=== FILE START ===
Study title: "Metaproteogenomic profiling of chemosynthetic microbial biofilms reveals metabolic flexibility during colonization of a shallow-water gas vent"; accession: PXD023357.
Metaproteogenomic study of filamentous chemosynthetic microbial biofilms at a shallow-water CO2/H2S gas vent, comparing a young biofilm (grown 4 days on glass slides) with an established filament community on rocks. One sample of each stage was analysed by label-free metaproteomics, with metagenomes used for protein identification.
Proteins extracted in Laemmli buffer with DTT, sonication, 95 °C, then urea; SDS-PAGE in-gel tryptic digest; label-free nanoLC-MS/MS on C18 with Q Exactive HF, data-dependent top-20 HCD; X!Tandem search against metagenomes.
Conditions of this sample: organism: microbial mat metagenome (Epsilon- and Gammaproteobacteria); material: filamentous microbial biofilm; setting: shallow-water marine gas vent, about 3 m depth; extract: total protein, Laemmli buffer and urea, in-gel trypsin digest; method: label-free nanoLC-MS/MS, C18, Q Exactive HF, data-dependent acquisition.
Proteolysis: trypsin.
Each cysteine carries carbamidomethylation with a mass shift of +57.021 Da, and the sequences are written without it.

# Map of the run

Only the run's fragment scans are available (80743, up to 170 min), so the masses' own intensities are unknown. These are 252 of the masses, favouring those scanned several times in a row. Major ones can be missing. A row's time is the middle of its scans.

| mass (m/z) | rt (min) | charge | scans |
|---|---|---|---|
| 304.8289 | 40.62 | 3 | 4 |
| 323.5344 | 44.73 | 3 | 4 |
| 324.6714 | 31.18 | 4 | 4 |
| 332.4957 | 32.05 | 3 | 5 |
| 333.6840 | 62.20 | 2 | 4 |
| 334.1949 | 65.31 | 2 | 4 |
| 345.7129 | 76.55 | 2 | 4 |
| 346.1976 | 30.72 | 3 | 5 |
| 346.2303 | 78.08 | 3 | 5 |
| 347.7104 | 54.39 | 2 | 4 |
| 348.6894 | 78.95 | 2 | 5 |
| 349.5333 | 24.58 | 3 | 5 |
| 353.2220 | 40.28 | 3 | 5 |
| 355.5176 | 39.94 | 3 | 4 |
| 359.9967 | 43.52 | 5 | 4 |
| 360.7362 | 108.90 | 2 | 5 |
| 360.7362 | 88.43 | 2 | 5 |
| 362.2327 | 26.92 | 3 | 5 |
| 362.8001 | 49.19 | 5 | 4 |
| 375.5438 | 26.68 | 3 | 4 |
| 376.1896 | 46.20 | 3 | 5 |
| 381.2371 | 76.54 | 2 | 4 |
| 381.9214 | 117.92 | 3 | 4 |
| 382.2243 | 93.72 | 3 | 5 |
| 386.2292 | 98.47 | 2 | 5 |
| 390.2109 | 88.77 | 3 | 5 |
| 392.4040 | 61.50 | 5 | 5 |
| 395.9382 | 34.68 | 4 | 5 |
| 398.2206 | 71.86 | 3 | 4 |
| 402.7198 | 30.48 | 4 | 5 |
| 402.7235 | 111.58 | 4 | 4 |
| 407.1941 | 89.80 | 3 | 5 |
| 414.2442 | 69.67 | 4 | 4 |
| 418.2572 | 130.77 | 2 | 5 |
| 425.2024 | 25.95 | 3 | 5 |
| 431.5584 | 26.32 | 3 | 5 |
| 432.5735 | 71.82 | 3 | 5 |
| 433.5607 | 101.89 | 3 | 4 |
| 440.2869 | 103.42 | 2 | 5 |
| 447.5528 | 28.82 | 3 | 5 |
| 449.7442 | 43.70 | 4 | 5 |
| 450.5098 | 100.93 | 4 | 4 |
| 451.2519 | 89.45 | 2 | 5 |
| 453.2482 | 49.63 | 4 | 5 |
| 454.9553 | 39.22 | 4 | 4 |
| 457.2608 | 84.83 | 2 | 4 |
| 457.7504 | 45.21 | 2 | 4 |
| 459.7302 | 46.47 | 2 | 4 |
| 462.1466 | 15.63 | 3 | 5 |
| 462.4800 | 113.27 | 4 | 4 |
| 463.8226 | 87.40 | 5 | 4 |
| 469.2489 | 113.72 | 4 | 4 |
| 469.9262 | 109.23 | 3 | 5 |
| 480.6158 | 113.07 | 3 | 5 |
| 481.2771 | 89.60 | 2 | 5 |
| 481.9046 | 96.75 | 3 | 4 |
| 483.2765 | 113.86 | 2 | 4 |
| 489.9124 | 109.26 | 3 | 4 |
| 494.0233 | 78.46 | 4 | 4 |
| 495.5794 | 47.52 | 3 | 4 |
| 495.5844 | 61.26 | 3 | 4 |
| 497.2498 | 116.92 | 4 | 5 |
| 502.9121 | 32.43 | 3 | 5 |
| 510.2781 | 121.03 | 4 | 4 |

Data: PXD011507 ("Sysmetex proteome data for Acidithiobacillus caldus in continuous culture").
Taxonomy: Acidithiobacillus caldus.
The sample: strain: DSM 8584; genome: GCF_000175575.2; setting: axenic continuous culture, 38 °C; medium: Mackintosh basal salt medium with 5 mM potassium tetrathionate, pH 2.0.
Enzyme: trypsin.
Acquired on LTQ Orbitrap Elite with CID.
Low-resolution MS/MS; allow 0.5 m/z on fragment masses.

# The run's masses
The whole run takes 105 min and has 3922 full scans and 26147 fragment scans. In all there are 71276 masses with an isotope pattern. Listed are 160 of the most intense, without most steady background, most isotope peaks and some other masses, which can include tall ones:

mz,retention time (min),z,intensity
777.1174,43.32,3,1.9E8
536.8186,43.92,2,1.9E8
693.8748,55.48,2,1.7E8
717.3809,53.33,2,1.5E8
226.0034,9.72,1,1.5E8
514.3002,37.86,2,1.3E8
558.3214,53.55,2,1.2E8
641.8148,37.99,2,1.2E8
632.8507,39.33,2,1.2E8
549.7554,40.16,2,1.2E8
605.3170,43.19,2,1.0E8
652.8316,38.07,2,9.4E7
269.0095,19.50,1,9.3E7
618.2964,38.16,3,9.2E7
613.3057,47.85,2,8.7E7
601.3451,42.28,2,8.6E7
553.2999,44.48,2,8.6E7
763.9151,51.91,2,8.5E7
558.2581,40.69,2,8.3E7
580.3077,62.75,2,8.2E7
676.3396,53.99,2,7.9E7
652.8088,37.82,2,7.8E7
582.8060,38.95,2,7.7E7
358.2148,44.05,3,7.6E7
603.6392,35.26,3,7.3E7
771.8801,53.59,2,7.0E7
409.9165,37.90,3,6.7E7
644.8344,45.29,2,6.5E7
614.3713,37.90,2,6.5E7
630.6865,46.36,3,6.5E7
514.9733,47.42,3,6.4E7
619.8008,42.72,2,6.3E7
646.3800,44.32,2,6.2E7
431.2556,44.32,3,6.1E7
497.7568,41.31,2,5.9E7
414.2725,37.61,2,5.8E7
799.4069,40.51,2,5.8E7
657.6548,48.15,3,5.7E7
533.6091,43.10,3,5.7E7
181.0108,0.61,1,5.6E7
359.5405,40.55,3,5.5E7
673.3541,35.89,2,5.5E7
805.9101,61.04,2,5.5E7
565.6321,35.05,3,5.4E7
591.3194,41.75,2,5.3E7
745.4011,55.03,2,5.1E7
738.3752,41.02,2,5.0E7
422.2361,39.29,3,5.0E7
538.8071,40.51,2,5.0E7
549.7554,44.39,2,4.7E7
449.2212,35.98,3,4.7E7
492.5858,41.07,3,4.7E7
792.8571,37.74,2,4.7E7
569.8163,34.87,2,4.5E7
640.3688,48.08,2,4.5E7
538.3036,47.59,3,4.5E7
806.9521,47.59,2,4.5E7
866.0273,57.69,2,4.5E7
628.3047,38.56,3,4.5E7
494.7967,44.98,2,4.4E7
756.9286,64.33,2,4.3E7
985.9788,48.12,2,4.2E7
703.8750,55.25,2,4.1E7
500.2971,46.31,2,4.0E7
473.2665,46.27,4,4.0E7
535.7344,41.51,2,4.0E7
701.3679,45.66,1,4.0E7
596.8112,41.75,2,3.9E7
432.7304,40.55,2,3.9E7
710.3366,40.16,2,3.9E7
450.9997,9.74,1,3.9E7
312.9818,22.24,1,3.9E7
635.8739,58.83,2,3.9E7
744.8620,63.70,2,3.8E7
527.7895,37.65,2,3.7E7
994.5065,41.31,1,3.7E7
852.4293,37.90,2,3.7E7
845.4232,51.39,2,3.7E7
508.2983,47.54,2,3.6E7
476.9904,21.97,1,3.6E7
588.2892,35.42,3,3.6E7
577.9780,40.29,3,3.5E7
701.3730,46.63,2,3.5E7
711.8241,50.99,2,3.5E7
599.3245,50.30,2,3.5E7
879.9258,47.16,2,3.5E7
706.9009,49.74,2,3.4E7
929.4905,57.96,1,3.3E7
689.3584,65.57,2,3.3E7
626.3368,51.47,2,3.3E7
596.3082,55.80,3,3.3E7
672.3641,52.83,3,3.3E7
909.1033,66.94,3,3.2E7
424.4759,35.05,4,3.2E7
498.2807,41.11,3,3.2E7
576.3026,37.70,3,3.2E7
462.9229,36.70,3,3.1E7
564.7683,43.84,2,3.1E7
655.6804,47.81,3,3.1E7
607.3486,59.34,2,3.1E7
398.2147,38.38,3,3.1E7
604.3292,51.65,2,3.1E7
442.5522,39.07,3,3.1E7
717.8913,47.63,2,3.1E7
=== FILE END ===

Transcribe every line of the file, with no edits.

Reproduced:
Study title: "Metaproteogenomic profiling of chemosynthetic microbial biofilms reveals metabolic flexibility during colonization of a shallow-water gas vent"; accession: PXD023357.
Metaproteogenomic study of filamentous chemosynthetic microbial biofilms at a shallow-water CO2/H2S gas vent, comparing a young biofilm (grown 4 days on glass slides) with an established filament community on rocks. One sample of each stage was analysed by label-free metaproteomics, with metagenomes used for protein identification.
Proteins extracted in Laemmli buffer with DTT, sonication, 95 °C, then urea; SDS-PAGE in-gel tryptic digest; label-free nanoLC-MS/MS on C18 with Q Exactive HF, data-dependent top-20 HCD; X!Tandem search against metagenomes.
Conditions of this sample: organism: microbial mat metagenome (Epsilon- and Gammaproteobacteria); material: filamentous microbial biofilm; setting: shallow-water marine gas vent, about 3 m depth; extract: total protein, Laemmli buffer and urea, in-gel trypsin digest; method: label-free nanoLC-MS/MS, C18, Q Exactive HF, data-dependent acquisition.
Proteolysis: trypsin.
Each cysteine carries carbamidomethylation with a mass shift of +57.021 Da, and the sequences are written without it.

# Map of the run

Only the run's fragment scans are available (80743, up to 170 min), so the masses' own intensities are unknown. These are 252 of the masses, favouring those scanned several times in a row. Major ones can be missing. A row's time is the middle of its scans.

| mass (m/z) | rt (min) | charge | scans |
|---|---|---|---|
| 304.8289 | 40.62 | 3 | 4 |
| 323.5344 | 44.73 | 3 | 4 |
| 324.6714 | 31.18 | 4 | 4 |
| 332.4957 | 32.05 | 3 | 5 |
| 333.6840 | 62.20 | 2 | 4 |
| 334.1949 | 65.31 | 2 | 4 |
| 345.7129 | 76.55 | 2 | 4 |
| 346.1976 | 30.72 | 3 | 5 |
| 346.2303 | 78.08 | 3 | 5 |
| 347.7104 | 54.39 | 2 | 4 |
| 348.6894 | 78.95 | 2 | 5 |
| 349.5333 | 24.58 | 3 | 5 |
| 353.2220 | 40.28 | 3 | 5 |
| 355.5176 | 39.94 | 3 | 4 |
| 359.9967 | 43.52 | 5 | 4 |
| 360.7362 | 108.90 | 2 | 5 |
| 360.7362 | 88.43 | 2 | 5 |
| 362.2327 | 26.92 | 3 | 5 |
| 362.8001 | 49.19 | 5 | 4 |
| 375.5438 | 26.68 | 3 | 4 |
| 376.1896 | 46.20 | 3 | 5 |
| 381.2371 | 76.54 | 2 | 4 |
| 381.9214 | 117.92 | 3 | 4 |
| 382.2243 | 93.72 | 3 | 5 |
| 386.2292 | 98.47 | 2 | 5 |
| 390.2109 | 88.77 | 3 | 5 |
| 392.4040 | 61.50 | 5 | 5 |
| 395.9382 | 34.68 | 4 | 5 |
| 398.2206 | 71.86 | 3 | 4 |
| 402.7198 | 30.48 | 4 | 5 |
| 402.7235 | 111.58 | 4 | 4 |
| 407.1941 | 89.80 | 3 | 5 |
| 414.2442 | 69.67 | 4 | 4 |
| 418.2572 | 130.77 | 2 | 5 |
| 425.2024 | 25.95 | 3 | 5 |
| 431.5584 | 26.32 | 3 | 5 |
| 432.5735 | 71.82 | 3 | 5 |
| 433.5607 | 101.89 | 3 | 4 |
| 440.2869 | 103.42 | 2 | 5 |
| 447.5528 | 28.82 | 3 | 5 |
| 449.7442 | 43.70 | 4 | 5 |
| 450.5098 | 100.93 | 4 | 4 |
| 451.2519 | 89.45 | 2 | 5 |
| 453.2482 | 49.63 | 4 | 5 |
| 454.9553 | 39.22 | 4 | 4 |
| 457.2608 | 84.83 | 2 | 4 |
| 457.7504 | 45.21 | 2 | 4 |
| 459.7302 | 46.47 | 2 | 4 |
| 462.1466 | 15.63 | 3 | 5 |
| 462.4800 | 113.27 | 4 | 4 |
| 463.8226 | 87.40 | 5 | 4 |
| 469.2489 | 113.72 | 4 | 4 |
| 469.9262 | 109.23 | 3 | 5 |
| 480.6158 | 113.07 | 3 | 5 |
| 481.2771 | 89.60 | 2 | 5 |
| 481.9046 | 96.75 | 3 | 4 |
| 483.2765 | 113.86 | 2 | 4 |
| 489.9124 | 109.26 | 3 | 4 |
| 494.0233 | 78.46 | 4 | 4 |
| 495.5794 | 47.52 | 3 | 4 |
| 495.5844 | 61.26 | 3 | 4 |
| 497.2498 | 116.92 | 4 | 5 |
| 502.9121 | 32.43 | 3 | 5 |
| 510.2781 | 121.03 | 4 | 4 |

Data: PXD011507 ("Sysmetex proteome data for Acidithiobacillus caldus in continuous culture").
Taxonomy: Acidithiobacillus caldus.
The sample: strain: DSM 8584; genome: GCF_000175575.2; setting: axenic continuous culture, 38 °C; medium: Mackintosh basal salt medium with 5 mM potassium tetrathionate, pH 2.0.
Enzyme: trypsin.
Acquired on LTQ Orbitrap Elite with CID.
Low-resolution MS/MS; allow 0.5 m/z on fragment masses.

# The run's masses
The whole run takes 105 min and has 3922 full scans and 26147 fragment scans. In all there are 71276 masses with an isotope pattern. Listed are 160 of the most intense, without most steady background, most isotope peaks and some other masses, which can include tall ones:

mz,retention time (min),z,intensity
777.1174,43.32,3,1.9E8
536.8186,43.92,2,1.9E8
693.8748,55.48,2,1.7E8
717.3809,53.33,2,1.5E8
226.0034,9.72,1,1.5E8
514.3002,37.86,2,1.3E8
558.3214,53.55,2,1.2E8
641.8148,37.99,2,1.2E8
632.8507,39.33,2,1.2E8
549.7554,40.16,2,1.2E8
605.3170,43.19,2,1.0E8
652.8316,38.07,2,9.4E7
269.0095,19.50,1,9.3E7
618.2964,38.16,3,9.2E7
613.3057,47.85,2,8.7E7
601.3451,42.28,2,8.6E7
553.2999,44.48,2,8.6E7
763.9151,51.91,2,8.5E7
558.2581,40.69,2,8.3E7
580.3077,62.75,2,8.2E7
676.3396,53.99,2,7.9E7
652.8088,37.82,2,7.8E7
582.8060,38.95,2,7.7E7
358.2148,44.05,3,7.6E7
603.6392,35.26,3,7.3E7
771.8801,53.59,2,7.0E7
409.9165,37.90,3,6.7E7
644.8344,45.29,2,6.5E7
614.3713,37.90,2,6.5E7
630.6865,46.36,3,6.5E7
514.9733,47.42,3,6.4E7
619.8008,42.72,2,6.3E7
646.3800,44.32,2,6.2E7
431.2556,44.32,3,6.1E7
497.7568,41.31,2,5.9E7
414.2725,37.61,2,5.8E7
799.4069,40.51,2,5.8E7
657.6548,48.15,3,5.7E7
533.6091,43.10,3,5.7E7
181.0108,0.61,1,5.6E7
359.5405,40.55,3,5.5E7
673.3541,35.89,2,5.5E7
805.9101,61.04,2,5.5E7
565.6321,35.05,3,5.4E7
591.3194,41.75,2,5.3E7
745.4011,55.03,2,5.1E7
738.3752,41.02,2,5.0E7
422.2361,39.29,3,5.0E7
538.8071,40.51,2,5.0E7
549.7554,44.39,2,4.7E7
449.2212,35.98,3,4.7E7
492.5858,41.07,3,4.7E7
792.8571,37.74,2,4.7E7
569.8163,34.87,2,4.5E7
640.3688,48.08,2,4.5E7
538.3036,47.59,3,4.5E7
806.9521,47.59,2,4.5E7
866.0273,57.69,2,4.5E7
628.3047,38.56,3,4.5E7
494.7967,44.98,2,4.4E7
756.9286,64.33,2,4.3E7
985.9788,48.12,2,4.2E7
703.8750,55.25,2,4.1E7
500.2971,46.31,2,4.0E7
473.2665,46.27,4,4.0E7
535.7344,41.51,2,4.0E7
701.3679,45.66,1,4.0E7
596.8112,41.75,2,3.9E7
432.7304,40.55,2,3.9E7
710.3366,40.16,2,3.9E7
450.9997,9.74,1,3.9E7
312.9818,22.24,1,3.9E7
635.8739,58.83,2,3.9E7
744.8620,63.70,2,3.8E7
527.7895,37.65,2,3.7E7
994.5065,41.31,1,3.7E7
852.4293,37.90,2,3.7E7
845.4232,51.39,2,3.7E7
508.2983,47.54,2,3.6E7
476.9904,21.97,1,3.6E7
588.2892,35.42,3,3.6E7
577.9780,40.29,3,3.5E7
701.3730,46.63,2,3.5E7
711.8241,50.99,2,3.5E7
599.3245,50.30,2,3.5E7
879.9258,47.16,2,3.5E7
706.9009,49.74,2,3.4E7
929.4905,57.96,1,3.3E7
689.3584,65.57,2,3.3E7
626.3368,51.47,2,3.3E7
596.3082,55.80,3,3.3E7
672.3641,52.83,3,3.3E7
909.1033,66.94,3,3.2E7
424.4759,35.05,4,3.2E7
498.2807,41.11,3,3.2E7
576.3026,37.70,3,3.2E7
462.9229,36.70,3,3.1E7
564.7683,43.84,2,3.1E7
655.6804,47.81,3,3.1E7
607.3486,59.34,2,3.1E7
398.2147,38.38,3,3.1E7
604.3292,51.65,2,3.1E7
442.5522,39.07,3,3.1E7
717.8913,47.63,2,3.1E7